Polish Scholar Visits Harvard
Barred from teaching in his native Poland six years ago, Janusz Lewandowski has come to Harvard to learn more of the ideas that first got him censored.
Well before the radical changes in the political landscape of Eastern Europe last year, Lewandowski was one of a handful of Polish economists openly advocating privatization of his country's economy.
Now a visiting scholar in Harvard's Program on Central and Eastern Europe, which also plans to send two other European scholars here this semester, the Polish economist is quickly learning to adapt to his new role as one of the key planners of his country's future.
Lewandowski lives in Gdansk, where the Solidarity movement was born during widespread strikes a decade ago. An early activist in the movement, Lewandowski describes himself as a top advisor on economic policy to Polish Solidarity leader Lech Walesa until he began his own political party, a splinter party of the Solidarity movement which will support Walesa in the November elections.
Lewandowski, who will stay at Harvard for four weeks, said yesterday he believes the Polish economy can rebuild itself through the strength of its labor force, despite the shadow of more than four decades of Soviet domination which hangs over the country.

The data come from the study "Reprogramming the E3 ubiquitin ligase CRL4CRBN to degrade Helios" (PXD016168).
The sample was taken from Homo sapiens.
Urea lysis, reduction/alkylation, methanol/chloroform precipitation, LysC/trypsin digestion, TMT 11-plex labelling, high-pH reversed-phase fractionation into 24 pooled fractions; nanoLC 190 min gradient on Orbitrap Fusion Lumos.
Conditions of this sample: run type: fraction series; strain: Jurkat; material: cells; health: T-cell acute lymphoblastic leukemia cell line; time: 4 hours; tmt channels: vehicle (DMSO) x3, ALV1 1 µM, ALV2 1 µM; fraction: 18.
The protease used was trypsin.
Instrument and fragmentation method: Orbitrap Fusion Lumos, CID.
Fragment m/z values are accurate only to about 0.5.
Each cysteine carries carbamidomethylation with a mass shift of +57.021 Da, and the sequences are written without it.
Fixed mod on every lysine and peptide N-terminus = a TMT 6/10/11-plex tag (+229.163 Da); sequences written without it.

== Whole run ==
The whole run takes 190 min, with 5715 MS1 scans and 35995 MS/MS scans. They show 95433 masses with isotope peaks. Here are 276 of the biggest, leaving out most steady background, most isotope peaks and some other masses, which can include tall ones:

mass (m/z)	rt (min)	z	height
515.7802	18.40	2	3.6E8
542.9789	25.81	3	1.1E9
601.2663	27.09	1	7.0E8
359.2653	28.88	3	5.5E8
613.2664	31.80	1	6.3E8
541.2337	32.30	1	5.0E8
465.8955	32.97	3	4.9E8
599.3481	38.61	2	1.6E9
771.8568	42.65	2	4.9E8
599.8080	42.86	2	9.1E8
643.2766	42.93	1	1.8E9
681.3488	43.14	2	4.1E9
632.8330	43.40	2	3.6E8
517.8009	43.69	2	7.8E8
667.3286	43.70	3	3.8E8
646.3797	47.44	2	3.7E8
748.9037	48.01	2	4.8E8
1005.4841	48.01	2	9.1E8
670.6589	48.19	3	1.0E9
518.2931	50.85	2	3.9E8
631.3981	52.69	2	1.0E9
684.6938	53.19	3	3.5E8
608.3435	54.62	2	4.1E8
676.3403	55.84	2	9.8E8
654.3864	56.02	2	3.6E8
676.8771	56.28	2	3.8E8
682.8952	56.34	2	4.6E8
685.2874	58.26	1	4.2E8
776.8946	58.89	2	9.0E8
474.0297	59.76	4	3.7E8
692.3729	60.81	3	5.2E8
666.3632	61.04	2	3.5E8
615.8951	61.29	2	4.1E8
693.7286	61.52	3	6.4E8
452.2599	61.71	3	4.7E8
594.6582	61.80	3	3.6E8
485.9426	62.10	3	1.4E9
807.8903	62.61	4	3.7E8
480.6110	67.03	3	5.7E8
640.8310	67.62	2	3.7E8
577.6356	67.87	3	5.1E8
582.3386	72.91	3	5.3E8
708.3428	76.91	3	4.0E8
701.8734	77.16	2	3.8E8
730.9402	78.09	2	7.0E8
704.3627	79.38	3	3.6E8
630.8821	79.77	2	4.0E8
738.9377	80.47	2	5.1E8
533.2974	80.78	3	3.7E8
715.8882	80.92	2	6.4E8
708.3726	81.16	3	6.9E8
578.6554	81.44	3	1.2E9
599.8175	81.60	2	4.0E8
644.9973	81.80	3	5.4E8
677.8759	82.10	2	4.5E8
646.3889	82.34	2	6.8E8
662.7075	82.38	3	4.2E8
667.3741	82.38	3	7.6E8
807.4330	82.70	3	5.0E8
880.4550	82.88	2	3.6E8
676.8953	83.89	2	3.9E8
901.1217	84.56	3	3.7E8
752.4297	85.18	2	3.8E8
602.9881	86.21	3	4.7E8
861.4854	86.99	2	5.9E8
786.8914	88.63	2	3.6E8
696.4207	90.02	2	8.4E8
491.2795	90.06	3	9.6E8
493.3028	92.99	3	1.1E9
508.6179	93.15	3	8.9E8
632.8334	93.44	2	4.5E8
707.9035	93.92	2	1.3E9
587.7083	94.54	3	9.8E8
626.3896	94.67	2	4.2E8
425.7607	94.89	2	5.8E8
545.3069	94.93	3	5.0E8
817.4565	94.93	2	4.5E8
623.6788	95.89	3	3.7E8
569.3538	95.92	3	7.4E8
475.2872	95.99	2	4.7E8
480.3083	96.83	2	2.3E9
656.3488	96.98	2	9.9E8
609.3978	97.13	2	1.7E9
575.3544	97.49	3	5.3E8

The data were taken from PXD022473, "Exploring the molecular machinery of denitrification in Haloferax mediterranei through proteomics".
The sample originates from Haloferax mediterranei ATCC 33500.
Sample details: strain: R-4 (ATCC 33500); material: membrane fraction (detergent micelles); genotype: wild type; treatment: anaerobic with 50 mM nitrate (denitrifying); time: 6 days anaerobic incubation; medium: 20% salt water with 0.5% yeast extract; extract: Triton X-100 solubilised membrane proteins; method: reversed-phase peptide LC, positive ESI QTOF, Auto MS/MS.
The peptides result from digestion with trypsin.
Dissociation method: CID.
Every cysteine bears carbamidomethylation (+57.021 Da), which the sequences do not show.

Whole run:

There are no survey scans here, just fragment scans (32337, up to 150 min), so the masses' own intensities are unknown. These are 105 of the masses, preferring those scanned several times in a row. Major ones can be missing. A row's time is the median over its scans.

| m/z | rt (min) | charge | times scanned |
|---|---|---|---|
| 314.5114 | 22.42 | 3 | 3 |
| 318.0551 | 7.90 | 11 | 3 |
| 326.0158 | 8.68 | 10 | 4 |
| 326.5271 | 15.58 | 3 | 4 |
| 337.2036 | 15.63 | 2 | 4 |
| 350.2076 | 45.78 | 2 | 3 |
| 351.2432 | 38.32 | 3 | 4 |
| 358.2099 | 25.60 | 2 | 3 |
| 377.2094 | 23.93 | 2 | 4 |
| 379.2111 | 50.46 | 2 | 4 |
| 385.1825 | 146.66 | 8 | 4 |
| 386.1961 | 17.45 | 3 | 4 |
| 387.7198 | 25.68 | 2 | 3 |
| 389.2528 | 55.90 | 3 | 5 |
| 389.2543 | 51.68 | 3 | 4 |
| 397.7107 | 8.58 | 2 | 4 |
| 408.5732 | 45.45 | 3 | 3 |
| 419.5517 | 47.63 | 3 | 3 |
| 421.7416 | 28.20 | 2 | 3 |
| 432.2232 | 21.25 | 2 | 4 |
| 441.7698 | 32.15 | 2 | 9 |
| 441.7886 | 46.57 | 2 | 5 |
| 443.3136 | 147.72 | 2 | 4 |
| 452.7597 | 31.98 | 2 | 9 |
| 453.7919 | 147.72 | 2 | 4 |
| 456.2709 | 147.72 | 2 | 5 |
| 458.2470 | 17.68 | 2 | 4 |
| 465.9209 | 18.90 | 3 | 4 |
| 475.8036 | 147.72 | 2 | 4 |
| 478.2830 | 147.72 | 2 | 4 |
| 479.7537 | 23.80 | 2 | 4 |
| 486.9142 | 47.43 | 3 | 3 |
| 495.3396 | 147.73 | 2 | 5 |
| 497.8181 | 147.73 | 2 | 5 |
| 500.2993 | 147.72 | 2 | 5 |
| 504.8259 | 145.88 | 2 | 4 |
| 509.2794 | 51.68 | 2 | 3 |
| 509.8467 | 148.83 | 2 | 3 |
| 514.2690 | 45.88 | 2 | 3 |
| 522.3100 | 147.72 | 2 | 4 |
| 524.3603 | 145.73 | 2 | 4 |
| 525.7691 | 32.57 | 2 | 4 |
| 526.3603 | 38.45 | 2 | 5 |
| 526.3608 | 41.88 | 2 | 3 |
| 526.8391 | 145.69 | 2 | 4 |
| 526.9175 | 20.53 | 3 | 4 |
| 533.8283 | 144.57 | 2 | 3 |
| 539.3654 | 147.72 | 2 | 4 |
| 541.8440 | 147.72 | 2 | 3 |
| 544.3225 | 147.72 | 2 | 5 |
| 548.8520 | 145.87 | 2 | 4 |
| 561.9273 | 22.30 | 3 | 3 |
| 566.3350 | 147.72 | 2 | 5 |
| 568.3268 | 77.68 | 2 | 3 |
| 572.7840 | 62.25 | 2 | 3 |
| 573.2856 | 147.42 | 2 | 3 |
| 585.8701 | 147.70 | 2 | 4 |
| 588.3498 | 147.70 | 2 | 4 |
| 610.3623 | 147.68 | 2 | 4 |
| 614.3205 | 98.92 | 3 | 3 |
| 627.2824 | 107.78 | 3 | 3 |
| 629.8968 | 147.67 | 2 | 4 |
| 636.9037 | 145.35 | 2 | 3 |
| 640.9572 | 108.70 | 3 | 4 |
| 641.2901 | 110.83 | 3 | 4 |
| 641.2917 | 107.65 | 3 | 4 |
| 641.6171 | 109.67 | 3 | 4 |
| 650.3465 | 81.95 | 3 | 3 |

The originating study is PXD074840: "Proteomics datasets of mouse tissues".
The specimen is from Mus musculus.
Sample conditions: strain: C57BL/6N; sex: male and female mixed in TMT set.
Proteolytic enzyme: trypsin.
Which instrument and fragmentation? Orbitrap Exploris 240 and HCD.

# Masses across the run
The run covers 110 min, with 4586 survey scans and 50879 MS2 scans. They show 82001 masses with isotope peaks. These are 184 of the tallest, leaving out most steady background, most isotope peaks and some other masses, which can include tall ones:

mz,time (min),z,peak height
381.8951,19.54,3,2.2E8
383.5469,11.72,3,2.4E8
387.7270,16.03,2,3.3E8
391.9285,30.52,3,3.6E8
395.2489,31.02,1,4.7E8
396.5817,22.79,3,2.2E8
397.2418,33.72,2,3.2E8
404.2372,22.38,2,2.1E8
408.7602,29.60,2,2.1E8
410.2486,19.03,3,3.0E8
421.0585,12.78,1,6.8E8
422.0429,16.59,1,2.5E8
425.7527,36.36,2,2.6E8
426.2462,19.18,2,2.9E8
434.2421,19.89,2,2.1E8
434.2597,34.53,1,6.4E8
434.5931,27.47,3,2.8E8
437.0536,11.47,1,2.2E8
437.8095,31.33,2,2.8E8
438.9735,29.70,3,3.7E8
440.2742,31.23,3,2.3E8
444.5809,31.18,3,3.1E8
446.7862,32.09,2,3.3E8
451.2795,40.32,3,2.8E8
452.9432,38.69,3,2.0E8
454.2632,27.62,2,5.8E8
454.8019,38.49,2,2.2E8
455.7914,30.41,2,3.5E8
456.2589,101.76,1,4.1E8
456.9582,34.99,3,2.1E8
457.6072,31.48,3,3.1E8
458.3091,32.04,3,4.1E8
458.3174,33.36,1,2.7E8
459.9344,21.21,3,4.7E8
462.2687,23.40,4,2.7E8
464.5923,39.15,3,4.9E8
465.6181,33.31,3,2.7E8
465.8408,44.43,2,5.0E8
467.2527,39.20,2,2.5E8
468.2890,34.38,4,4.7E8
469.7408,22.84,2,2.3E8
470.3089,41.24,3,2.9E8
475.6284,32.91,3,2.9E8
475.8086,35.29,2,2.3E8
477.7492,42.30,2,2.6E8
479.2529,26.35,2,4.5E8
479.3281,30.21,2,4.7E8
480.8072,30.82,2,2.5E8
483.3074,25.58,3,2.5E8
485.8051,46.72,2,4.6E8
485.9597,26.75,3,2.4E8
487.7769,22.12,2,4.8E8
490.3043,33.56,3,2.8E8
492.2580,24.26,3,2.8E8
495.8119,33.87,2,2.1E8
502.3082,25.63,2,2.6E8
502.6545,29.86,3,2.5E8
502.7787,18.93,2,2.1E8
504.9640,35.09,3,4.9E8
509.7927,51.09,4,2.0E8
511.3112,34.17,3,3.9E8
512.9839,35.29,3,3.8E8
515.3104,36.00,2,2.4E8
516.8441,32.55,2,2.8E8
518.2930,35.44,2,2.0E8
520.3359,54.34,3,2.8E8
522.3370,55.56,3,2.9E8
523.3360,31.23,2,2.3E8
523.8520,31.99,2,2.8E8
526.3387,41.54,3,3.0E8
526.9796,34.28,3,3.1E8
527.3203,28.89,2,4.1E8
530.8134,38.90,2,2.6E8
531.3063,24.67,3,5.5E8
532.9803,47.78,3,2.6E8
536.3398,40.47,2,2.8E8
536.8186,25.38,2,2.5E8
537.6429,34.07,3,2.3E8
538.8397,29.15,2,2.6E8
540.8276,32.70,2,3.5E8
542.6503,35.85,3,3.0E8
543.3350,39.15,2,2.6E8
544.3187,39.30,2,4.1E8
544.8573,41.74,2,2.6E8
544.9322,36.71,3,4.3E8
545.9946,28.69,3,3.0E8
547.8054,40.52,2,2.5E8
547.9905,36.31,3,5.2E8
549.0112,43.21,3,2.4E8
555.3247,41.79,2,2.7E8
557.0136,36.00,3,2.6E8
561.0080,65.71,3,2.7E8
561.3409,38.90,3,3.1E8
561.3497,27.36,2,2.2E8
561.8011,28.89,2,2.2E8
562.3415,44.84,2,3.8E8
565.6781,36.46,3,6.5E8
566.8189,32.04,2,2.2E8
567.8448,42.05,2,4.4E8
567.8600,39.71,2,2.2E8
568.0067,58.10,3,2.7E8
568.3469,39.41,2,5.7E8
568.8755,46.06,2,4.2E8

"The legacy of communism will be more durable and hindering than we thought before," Lewandowski said in an interview with The Crimson. "There is a generic memory of industrial culture from before the war. Our generation is anxious to rebuild it."
Though a necessary hardship, the abrupt "shock therapy" approach towards revamping the Polish economy, which the government began in January, is causing increasing unrest, Lewandowski said.
These measures, advised by Stone Professor of International Trade Jeffrey D. Sachs, have included the termination of government subsidies and resulting runaway inflation. According to Lewandowski, the next round of restructuring includes the allocation of capital and labor away from the needs of the Soviet military.
"We have done the monetary shock without the institutional changes." Lewandowski said, adding that improvements from the policies are slow in coming and straining the patience of the Polish people.
However, Sachs' personal appearances on television have bolstered public morale, he said.
Sachs is the "personification of the American economy" for Poles, said Lewandowski.
The Polish professor also criticized the American media for unfairly portraying Walesa.
"He is seen as a populist, as a man of ambitions," but his actions show otherwise, Lewandowski said. "A populist would appease the people...He's trying a market solution, which is not an appeasement. It's a painful solution."
It is Walesa's keen political sense that has propelled him to the leadership of the Solidarity movement, the visiting scholar said.
"He is a man of deep instinct, not of intellectual power," Lewandowski said. "He can hear the street."